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cruelty free versus vegan makeup cosmetics

While reading about cosmetics testing conducted on animals you might feel dizzy with outrage and repulsion. Though the awareness about how cruel it is progressively raises, there are still some companies running such tests. If you’re concerned about animals’ well-being, and you don’t want to resign from doing your makeup and other cosmetics simply because some of the ingredients stand in opposition to your beliefs, this article is for you.


Whether you’re vegetarian or vegan, or simply love animals, the first thing you have to distinguish is the difference between cruelty-free and vegan cosmetics. Mind you, though, that products can be cruelty-free and vegan at the same time, but it does not have to be the case. Cruelty-free products may contain ingredients that are of animal origin, and contrariwise, vegan products may be produced with use of brutal tests on animals (yes, we know, it sounds absurd). Although it seems like it should be the same thing, it is not, and knowing the difference in indisputably crucial not only when it comes to your morals.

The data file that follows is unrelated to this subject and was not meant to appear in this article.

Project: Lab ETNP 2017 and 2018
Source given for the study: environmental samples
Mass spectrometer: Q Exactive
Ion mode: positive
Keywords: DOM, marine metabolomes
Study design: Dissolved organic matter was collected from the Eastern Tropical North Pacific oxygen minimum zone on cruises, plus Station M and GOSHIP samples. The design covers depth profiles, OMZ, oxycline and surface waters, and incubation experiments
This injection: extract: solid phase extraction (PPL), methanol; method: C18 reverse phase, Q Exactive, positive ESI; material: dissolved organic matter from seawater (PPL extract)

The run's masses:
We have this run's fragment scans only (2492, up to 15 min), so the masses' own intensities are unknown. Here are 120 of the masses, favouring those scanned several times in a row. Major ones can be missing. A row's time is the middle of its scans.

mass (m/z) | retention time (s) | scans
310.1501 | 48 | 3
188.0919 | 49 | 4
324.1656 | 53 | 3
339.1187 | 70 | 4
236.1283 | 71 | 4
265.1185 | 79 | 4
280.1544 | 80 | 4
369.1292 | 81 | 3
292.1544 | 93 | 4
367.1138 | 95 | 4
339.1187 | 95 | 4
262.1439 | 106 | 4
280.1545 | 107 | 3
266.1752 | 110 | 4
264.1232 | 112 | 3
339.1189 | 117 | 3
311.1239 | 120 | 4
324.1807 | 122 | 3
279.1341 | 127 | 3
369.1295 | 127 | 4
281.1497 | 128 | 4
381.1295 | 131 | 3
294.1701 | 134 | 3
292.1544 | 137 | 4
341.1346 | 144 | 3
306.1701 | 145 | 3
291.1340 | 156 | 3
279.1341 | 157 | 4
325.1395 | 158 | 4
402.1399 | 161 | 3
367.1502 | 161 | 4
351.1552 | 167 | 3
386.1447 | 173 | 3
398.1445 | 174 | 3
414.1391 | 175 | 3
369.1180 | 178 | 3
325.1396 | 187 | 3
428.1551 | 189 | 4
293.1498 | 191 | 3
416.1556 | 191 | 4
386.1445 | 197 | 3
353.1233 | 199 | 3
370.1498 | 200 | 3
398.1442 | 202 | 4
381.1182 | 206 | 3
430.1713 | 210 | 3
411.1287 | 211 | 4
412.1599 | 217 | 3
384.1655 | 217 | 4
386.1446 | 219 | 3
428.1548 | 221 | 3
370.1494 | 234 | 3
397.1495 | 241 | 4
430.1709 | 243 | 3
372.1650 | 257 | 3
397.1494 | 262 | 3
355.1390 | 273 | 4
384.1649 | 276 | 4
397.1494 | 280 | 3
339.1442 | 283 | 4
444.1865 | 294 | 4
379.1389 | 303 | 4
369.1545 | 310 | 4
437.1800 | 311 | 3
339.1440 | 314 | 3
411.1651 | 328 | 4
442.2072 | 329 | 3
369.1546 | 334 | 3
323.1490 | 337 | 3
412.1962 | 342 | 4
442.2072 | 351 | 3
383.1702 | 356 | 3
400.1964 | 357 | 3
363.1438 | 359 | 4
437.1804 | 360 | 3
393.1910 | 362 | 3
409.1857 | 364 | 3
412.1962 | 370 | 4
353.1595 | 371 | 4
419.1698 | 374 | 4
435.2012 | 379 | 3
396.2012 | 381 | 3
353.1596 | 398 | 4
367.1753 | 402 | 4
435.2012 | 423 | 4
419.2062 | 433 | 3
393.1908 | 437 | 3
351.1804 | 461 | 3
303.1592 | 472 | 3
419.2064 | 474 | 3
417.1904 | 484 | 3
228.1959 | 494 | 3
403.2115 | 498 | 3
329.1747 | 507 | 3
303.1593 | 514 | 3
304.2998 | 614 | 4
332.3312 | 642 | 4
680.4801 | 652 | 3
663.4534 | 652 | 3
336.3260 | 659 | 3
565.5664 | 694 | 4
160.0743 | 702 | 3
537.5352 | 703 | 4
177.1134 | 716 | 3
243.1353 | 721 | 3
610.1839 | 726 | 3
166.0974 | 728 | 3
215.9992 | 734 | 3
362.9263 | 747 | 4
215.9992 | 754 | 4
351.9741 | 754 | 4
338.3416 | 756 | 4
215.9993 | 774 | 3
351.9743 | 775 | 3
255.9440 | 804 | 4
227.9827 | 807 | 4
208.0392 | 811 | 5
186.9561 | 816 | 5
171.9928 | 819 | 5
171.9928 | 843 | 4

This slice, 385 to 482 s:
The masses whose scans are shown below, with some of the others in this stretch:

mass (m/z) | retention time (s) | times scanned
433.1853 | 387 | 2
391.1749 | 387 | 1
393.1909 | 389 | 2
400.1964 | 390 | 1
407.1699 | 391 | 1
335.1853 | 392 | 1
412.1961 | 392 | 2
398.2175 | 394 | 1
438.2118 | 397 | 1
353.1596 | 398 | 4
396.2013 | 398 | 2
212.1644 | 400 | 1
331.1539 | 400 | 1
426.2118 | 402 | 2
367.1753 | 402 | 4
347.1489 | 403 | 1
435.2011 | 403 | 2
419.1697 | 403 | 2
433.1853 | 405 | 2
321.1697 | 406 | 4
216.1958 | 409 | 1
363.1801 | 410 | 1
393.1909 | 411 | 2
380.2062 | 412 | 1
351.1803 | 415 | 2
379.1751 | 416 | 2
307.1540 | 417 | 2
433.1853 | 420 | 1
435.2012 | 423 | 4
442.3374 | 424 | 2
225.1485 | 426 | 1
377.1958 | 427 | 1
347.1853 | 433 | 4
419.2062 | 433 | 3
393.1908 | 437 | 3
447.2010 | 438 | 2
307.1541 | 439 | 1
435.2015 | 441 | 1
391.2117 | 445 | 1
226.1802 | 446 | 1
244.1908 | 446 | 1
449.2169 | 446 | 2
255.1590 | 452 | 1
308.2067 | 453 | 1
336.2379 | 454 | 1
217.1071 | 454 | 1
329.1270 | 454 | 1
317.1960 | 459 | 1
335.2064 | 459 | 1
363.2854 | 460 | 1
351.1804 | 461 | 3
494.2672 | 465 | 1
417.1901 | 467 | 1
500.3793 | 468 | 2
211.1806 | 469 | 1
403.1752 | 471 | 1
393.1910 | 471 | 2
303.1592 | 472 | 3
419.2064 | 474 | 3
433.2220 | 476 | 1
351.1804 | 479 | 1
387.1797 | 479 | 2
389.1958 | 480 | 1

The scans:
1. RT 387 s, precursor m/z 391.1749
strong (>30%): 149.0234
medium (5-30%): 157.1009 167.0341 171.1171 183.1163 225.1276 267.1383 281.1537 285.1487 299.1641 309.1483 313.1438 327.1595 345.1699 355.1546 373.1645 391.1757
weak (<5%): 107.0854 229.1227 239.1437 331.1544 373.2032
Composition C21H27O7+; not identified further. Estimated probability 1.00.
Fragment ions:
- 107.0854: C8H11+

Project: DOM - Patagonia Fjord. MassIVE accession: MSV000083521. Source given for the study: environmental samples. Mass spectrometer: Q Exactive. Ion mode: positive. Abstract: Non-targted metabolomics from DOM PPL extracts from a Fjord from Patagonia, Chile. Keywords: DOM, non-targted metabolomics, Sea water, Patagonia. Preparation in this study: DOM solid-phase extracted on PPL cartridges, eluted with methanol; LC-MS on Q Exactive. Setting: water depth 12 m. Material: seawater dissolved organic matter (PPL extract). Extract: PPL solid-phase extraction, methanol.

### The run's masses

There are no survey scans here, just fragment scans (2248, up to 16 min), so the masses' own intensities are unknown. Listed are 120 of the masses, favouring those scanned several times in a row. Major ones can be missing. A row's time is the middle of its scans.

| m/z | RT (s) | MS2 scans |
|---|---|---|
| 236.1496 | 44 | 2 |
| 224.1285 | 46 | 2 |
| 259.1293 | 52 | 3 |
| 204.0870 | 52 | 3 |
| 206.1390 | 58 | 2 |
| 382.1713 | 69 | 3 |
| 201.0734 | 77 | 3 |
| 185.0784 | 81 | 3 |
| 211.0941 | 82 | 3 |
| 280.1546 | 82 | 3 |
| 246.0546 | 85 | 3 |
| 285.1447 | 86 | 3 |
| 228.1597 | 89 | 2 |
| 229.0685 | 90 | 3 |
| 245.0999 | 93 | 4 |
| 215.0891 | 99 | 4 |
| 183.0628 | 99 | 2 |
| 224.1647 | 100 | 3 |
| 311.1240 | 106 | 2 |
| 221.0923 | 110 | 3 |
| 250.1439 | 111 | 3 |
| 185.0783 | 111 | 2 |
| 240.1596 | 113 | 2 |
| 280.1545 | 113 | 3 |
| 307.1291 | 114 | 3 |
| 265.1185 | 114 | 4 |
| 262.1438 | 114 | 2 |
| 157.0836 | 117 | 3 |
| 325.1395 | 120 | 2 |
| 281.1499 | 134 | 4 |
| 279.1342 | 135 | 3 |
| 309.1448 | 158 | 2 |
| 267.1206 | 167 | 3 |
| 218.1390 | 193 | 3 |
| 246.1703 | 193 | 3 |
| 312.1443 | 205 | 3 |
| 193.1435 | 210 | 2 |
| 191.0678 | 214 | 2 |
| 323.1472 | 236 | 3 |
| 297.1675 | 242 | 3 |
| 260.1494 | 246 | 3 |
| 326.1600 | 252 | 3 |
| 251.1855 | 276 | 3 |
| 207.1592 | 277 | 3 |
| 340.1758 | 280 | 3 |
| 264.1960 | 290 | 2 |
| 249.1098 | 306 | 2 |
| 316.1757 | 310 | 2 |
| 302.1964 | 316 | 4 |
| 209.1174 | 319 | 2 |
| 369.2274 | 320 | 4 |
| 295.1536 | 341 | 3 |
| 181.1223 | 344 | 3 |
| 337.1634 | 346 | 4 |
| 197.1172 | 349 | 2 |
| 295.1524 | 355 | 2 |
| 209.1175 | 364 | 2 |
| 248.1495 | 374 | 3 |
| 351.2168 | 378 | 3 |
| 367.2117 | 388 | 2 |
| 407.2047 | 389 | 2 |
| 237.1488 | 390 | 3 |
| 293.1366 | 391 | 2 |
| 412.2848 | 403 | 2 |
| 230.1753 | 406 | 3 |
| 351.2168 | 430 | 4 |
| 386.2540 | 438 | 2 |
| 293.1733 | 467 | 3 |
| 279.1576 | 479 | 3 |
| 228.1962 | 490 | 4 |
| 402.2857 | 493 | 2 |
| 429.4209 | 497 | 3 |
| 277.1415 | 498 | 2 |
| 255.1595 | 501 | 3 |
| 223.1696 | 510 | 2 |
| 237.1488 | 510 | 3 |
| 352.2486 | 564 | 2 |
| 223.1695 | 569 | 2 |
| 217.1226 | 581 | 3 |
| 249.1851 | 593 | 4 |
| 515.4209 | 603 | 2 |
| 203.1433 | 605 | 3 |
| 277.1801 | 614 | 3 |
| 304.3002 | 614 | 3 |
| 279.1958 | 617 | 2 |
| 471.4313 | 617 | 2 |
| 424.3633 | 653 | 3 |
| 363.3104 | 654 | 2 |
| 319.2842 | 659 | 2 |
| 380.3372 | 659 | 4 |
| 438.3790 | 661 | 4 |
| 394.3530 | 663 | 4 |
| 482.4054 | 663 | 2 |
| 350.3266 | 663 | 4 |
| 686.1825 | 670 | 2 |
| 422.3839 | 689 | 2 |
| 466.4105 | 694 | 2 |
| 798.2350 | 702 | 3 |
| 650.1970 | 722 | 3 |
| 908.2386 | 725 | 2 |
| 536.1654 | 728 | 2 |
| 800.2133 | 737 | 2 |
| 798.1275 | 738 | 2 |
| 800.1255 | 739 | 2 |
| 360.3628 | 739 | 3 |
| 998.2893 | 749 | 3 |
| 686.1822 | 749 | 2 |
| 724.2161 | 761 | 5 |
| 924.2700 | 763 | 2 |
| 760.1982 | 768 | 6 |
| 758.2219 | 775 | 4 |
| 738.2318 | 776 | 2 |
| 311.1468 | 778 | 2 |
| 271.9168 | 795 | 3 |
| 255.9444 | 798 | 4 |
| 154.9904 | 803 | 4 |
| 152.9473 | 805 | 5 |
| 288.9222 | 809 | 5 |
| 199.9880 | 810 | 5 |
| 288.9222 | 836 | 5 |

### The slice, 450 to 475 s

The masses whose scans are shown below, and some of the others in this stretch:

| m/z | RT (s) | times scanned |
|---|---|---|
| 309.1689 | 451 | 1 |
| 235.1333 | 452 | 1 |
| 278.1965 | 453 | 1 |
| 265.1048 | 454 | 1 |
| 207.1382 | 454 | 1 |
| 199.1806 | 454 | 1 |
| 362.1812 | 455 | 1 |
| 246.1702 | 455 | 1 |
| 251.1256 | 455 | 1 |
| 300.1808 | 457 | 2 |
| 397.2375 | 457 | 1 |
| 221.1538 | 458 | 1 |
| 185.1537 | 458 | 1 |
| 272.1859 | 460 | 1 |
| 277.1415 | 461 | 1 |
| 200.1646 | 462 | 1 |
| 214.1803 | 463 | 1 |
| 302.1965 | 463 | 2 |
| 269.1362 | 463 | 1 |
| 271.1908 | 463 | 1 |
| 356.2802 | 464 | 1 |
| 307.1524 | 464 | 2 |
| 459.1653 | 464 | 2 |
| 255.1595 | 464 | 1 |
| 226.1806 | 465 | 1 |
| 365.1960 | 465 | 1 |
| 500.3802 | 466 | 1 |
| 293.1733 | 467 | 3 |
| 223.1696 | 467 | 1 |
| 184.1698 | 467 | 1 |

Cruelty-free cosmetics are the ones which are produced completely without tests on animals throughout the entire process of creation and production. To put it simply, at no point, from thinking about making this product to its final version and distribution to shops, have any animal been forced to undergo tests.

Vegan cosmetics, on the other hand, doesn’t have any components that come from animal (mind you, that there is a difference also between animal ingredients and animal derived ingredients like beeswax).

Now, you may think that if something is not an animal by-product or doesn’t consist of any animal-derived ingredients, it means that it wasn’t tested on animals. Well, that’s what it should be, but the in reality it tends to be the opposite. Luckily, more and more companies withdraw from these practices.